The news of John McCain’s cancer has shocked and dismayed America. This sad news also offers us an opportunity to talk about a very difficult subject: How we react to life-threatening illness.

In addition to the outpouring of support he has received, you may have noticed  that many of the initial words of encouragement  from notables such as  President Obama urged the Senator to fight his disease.  Others expressed confidence that his toughness would be stronger than the cancer and that he would prevail against it.

While sincere and well meaning, it is important to understand that this attitude is not the only approach for dealing with life and death struggles. The impulse to fight is understandable but it is not necessarily helpful for everyone.  In fact, employing fighting and other war-related metaphors may actually confuse us and complicate the ordeal.  Recently a cancer survivor wrote of her experience with cancer for CNN and explained that comparing her struggle with cancer to waging a war wasn’t useful.  In her essay she notes that war is a battle with an enemy and that there are winners and losers. With cancer however, it’s one’s own cells which have turned against you and there is no lasting victory. The best outcome is simply survival.  Even if one survives many years, in the end, no one escapes death.      http://www.cnn.com/…/cancer-is-not-a-war-jardin-…/index.html  

While many protest that one must fight the disease,  there is no medical evidence that “fighting” cancer or any other terminal illness has any positive effect on survival rates or chances of recovery.  What does seem to matter and improve one’s chances is having  a positive outlook which is not necessarily a combative one.

Here are some helpful tips to remember when you or a loved one is faced with this grave dilemma:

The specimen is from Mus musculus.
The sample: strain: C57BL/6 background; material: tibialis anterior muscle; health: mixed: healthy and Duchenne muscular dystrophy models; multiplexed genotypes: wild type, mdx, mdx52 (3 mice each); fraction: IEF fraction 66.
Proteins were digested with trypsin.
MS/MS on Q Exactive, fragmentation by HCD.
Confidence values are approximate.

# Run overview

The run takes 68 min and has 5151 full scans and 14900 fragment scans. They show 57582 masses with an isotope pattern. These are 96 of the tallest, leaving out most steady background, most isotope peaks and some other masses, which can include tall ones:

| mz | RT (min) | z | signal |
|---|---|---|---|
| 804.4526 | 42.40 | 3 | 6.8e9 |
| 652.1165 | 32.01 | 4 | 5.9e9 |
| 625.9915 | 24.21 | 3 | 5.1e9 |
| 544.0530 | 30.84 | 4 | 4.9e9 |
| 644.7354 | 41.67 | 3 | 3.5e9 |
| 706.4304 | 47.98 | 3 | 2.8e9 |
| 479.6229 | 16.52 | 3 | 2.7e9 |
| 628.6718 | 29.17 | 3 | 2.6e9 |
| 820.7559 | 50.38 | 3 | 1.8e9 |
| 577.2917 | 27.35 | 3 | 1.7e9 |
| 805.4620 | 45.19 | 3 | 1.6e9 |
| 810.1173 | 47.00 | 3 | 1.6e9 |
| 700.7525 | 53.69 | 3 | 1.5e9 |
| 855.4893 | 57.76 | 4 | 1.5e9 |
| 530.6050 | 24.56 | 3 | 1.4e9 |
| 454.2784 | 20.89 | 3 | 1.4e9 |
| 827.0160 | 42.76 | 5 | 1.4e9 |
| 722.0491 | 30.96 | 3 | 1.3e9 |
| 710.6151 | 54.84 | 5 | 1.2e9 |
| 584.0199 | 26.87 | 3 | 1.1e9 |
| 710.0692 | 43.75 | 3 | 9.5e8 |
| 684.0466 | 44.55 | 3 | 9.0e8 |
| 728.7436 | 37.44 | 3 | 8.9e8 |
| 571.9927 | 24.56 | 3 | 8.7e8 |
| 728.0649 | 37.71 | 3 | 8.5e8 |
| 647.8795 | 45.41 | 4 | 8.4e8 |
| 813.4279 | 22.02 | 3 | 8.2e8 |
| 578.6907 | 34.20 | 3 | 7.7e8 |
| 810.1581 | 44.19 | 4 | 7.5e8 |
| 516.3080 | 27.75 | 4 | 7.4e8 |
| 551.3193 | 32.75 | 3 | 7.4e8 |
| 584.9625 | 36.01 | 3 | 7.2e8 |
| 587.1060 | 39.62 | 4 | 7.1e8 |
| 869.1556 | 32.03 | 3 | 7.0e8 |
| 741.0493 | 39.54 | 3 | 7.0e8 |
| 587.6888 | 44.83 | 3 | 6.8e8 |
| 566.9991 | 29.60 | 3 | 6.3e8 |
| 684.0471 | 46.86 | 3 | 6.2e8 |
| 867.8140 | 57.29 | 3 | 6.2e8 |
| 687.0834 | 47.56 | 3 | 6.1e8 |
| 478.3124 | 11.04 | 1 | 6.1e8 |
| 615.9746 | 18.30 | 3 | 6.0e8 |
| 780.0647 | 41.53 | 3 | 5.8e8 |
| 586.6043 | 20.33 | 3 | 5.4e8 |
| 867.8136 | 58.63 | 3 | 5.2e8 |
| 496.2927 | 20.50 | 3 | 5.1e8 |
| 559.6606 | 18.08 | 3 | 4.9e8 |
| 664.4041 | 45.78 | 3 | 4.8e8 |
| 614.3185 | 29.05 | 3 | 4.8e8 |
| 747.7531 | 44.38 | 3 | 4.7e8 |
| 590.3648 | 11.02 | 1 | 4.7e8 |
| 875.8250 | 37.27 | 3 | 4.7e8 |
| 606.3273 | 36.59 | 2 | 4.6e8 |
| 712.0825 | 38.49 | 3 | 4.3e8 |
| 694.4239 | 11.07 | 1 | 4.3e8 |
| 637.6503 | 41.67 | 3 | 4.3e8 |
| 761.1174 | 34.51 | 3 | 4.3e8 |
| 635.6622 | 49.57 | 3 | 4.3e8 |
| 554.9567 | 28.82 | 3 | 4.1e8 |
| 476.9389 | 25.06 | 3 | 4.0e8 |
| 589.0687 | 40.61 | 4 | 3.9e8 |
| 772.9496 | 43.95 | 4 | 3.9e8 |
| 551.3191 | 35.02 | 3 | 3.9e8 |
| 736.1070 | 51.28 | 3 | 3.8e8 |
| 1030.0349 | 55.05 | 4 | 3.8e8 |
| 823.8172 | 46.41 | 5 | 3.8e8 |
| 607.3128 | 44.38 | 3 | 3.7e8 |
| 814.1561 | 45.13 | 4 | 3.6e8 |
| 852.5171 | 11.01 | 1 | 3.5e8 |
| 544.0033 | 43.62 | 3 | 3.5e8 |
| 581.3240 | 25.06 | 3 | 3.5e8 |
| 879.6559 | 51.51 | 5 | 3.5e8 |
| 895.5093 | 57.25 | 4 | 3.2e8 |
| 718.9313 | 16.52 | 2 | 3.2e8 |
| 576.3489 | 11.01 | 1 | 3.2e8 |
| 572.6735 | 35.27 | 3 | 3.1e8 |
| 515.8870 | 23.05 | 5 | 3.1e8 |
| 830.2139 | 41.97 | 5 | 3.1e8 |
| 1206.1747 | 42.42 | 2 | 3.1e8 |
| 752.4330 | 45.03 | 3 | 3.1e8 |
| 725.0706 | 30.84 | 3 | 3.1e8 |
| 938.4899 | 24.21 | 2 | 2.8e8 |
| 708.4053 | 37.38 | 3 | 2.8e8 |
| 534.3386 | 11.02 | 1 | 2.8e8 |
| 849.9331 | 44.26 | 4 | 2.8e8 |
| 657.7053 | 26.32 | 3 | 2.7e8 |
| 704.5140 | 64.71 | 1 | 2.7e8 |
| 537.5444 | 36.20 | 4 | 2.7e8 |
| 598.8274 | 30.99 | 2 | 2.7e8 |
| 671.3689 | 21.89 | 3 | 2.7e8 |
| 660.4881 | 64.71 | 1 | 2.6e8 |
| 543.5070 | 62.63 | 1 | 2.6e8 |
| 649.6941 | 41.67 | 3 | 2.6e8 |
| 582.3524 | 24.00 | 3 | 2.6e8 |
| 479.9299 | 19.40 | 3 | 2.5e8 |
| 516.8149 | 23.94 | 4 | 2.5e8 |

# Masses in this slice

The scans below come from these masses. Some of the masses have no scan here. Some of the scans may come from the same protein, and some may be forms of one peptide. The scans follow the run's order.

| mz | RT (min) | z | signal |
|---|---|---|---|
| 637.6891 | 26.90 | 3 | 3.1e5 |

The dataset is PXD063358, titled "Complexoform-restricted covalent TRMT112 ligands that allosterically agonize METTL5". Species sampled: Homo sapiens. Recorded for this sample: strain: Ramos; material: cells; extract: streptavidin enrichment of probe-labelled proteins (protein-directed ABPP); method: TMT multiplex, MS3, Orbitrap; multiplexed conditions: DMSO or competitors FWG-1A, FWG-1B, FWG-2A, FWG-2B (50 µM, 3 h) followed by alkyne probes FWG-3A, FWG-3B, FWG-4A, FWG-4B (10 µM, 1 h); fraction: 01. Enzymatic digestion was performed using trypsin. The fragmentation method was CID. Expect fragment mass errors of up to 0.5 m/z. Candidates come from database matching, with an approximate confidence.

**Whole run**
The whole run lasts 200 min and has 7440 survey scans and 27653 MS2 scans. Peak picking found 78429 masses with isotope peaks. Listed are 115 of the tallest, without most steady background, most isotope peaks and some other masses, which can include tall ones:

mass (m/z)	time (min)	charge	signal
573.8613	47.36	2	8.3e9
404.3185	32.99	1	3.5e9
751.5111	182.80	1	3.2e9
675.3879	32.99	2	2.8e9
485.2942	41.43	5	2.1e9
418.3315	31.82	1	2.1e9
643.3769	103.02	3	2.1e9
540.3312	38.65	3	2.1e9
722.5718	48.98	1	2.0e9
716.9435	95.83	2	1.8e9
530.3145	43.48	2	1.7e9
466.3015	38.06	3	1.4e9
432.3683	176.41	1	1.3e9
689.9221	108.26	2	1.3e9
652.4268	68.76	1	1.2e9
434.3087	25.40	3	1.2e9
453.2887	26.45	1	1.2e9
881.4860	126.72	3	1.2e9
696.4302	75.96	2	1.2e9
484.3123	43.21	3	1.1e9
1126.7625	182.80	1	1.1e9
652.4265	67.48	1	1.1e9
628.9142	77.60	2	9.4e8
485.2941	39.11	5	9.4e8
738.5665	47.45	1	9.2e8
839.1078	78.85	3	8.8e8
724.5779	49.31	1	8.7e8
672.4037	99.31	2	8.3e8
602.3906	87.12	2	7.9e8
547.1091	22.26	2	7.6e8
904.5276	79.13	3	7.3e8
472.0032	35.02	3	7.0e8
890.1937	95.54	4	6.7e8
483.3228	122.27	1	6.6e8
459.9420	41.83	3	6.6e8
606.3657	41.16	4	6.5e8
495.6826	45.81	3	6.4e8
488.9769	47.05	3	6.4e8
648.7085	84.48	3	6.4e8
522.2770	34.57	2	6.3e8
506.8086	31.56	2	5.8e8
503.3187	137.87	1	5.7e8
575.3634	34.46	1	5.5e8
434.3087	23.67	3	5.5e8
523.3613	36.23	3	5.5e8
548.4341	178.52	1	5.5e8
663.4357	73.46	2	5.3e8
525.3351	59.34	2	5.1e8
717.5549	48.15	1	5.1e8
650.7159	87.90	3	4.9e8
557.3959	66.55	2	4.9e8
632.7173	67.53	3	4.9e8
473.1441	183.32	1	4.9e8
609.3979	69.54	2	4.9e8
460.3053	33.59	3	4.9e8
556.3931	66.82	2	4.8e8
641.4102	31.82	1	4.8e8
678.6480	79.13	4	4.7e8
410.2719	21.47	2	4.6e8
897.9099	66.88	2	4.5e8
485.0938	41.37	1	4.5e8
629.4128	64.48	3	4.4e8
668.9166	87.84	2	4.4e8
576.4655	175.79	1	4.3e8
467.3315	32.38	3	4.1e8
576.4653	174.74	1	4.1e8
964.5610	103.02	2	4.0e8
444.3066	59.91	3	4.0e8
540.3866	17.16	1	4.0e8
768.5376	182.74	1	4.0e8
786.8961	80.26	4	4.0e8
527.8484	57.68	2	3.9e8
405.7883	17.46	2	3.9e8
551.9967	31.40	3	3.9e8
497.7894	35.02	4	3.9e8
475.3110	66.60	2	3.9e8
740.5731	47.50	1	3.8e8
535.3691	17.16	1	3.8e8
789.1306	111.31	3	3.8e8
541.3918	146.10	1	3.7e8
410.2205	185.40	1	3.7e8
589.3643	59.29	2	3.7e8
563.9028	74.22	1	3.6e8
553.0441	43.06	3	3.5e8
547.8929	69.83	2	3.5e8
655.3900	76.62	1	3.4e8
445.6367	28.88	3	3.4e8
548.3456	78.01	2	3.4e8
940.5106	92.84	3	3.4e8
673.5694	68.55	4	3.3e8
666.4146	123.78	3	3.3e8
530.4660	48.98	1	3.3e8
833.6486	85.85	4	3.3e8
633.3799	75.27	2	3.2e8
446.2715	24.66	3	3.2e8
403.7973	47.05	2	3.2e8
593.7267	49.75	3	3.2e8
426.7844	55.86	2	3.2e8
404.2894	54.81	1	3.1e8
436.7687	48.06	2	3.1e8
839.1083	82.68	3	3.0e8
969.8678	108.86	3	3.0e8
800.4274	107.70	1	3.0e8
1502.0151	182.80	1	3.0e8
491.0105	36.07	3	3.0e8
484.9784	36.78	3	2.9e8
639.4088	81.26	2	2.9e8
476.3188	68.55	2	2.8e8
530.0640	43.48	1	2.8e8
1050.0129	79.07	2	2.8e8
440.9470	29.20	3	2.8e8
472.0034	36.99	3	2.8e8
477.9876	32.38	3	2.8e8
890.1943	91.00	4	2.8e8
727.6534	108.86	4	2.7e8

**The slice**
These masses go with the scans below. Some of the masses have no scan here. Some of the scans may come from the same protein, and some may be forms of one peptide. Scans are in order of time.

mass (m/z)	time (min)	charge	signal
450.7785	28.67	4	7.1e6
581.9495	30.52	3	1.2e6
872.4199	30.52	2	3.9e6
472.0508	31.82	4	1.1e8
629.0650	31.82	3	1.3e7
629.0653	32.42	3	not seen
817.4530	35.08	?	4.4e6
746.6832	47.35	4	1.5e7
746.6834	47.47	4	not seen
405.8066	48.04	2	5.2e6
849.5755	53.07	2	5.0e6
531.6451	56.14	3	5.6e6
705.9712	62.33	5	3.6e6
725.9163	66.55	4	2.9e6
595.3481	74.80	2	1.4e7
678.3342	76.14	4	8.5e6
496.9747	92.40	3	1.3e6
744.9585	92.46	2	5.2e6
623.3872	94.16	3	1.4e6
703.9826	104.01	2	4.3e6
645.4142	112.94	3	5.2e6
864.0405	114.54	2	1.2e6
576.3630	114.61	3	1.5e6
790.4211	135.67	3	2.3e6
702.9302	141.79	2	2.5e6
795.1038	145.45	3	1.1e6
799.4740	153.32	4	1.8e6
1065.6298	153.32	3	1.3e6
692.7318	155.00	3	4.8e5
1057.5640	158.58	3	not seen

Calm your Fears  Being aware of, acknowledging, expressing and reality-testing your feelings are all crucial factors in calming the initial panic and re-establishing neuropathways to the reasonable part of your brain. Talking to friends or a therapist is a good way to build a less fearful outlook.  If fears and discouragement persist, seek professional help to check for depressive or other affective disorders.

Get the Facts Write down questions that you have about your illness or condition and treatment options. Do research on the internet and don’t be afraid to ask and even press your doctors for answers.  Having accurate information is the best way to understand and gain perspective on your situation.

Get Support Don’t try to deal with this on your own. Find a group on line or in person who are also dealing with a similar situation. Sharing experiences and trading tips is a powerful way to prevent isolation and lift sagging spirits.

Be Open to the Spiritual Dimensions of Life and Death Dealing with a serious threat to our life exposes us to the ultimate mystery of life itself.  Indeed, the profound meaning of a life-threatening illness is not so much about the details of the disease or its pathogenesis but of the spiritual meaning it brings to our awareness.  If you relate to a religious tradition, seek its wisdom and support.

Facing cancer is a very personal private experience which no other person can claim to completely understand. Each person much discover what is best for him or her self.  That said it is for patients as well as friends and families to understand that there is more than one way to approach the ordeal and that one does not have to “fight to the end”. Accepting death in a calmer way is not necessarily “giving up” or “giving in”.  Coming to terms with and finding serenity in our mortality may not sound as  dramatic as winning a battle but ultimately it is a more important than “keeping up the good fight”.  From the larger perspective, life is not a sports contest or a battle to be won or lost.  It is, at its most profound level, a spiritual journey to one’s ultimate peace.

Rev. Michael Heath, LMHC, Fellow A.A.P.C.   7 30 2017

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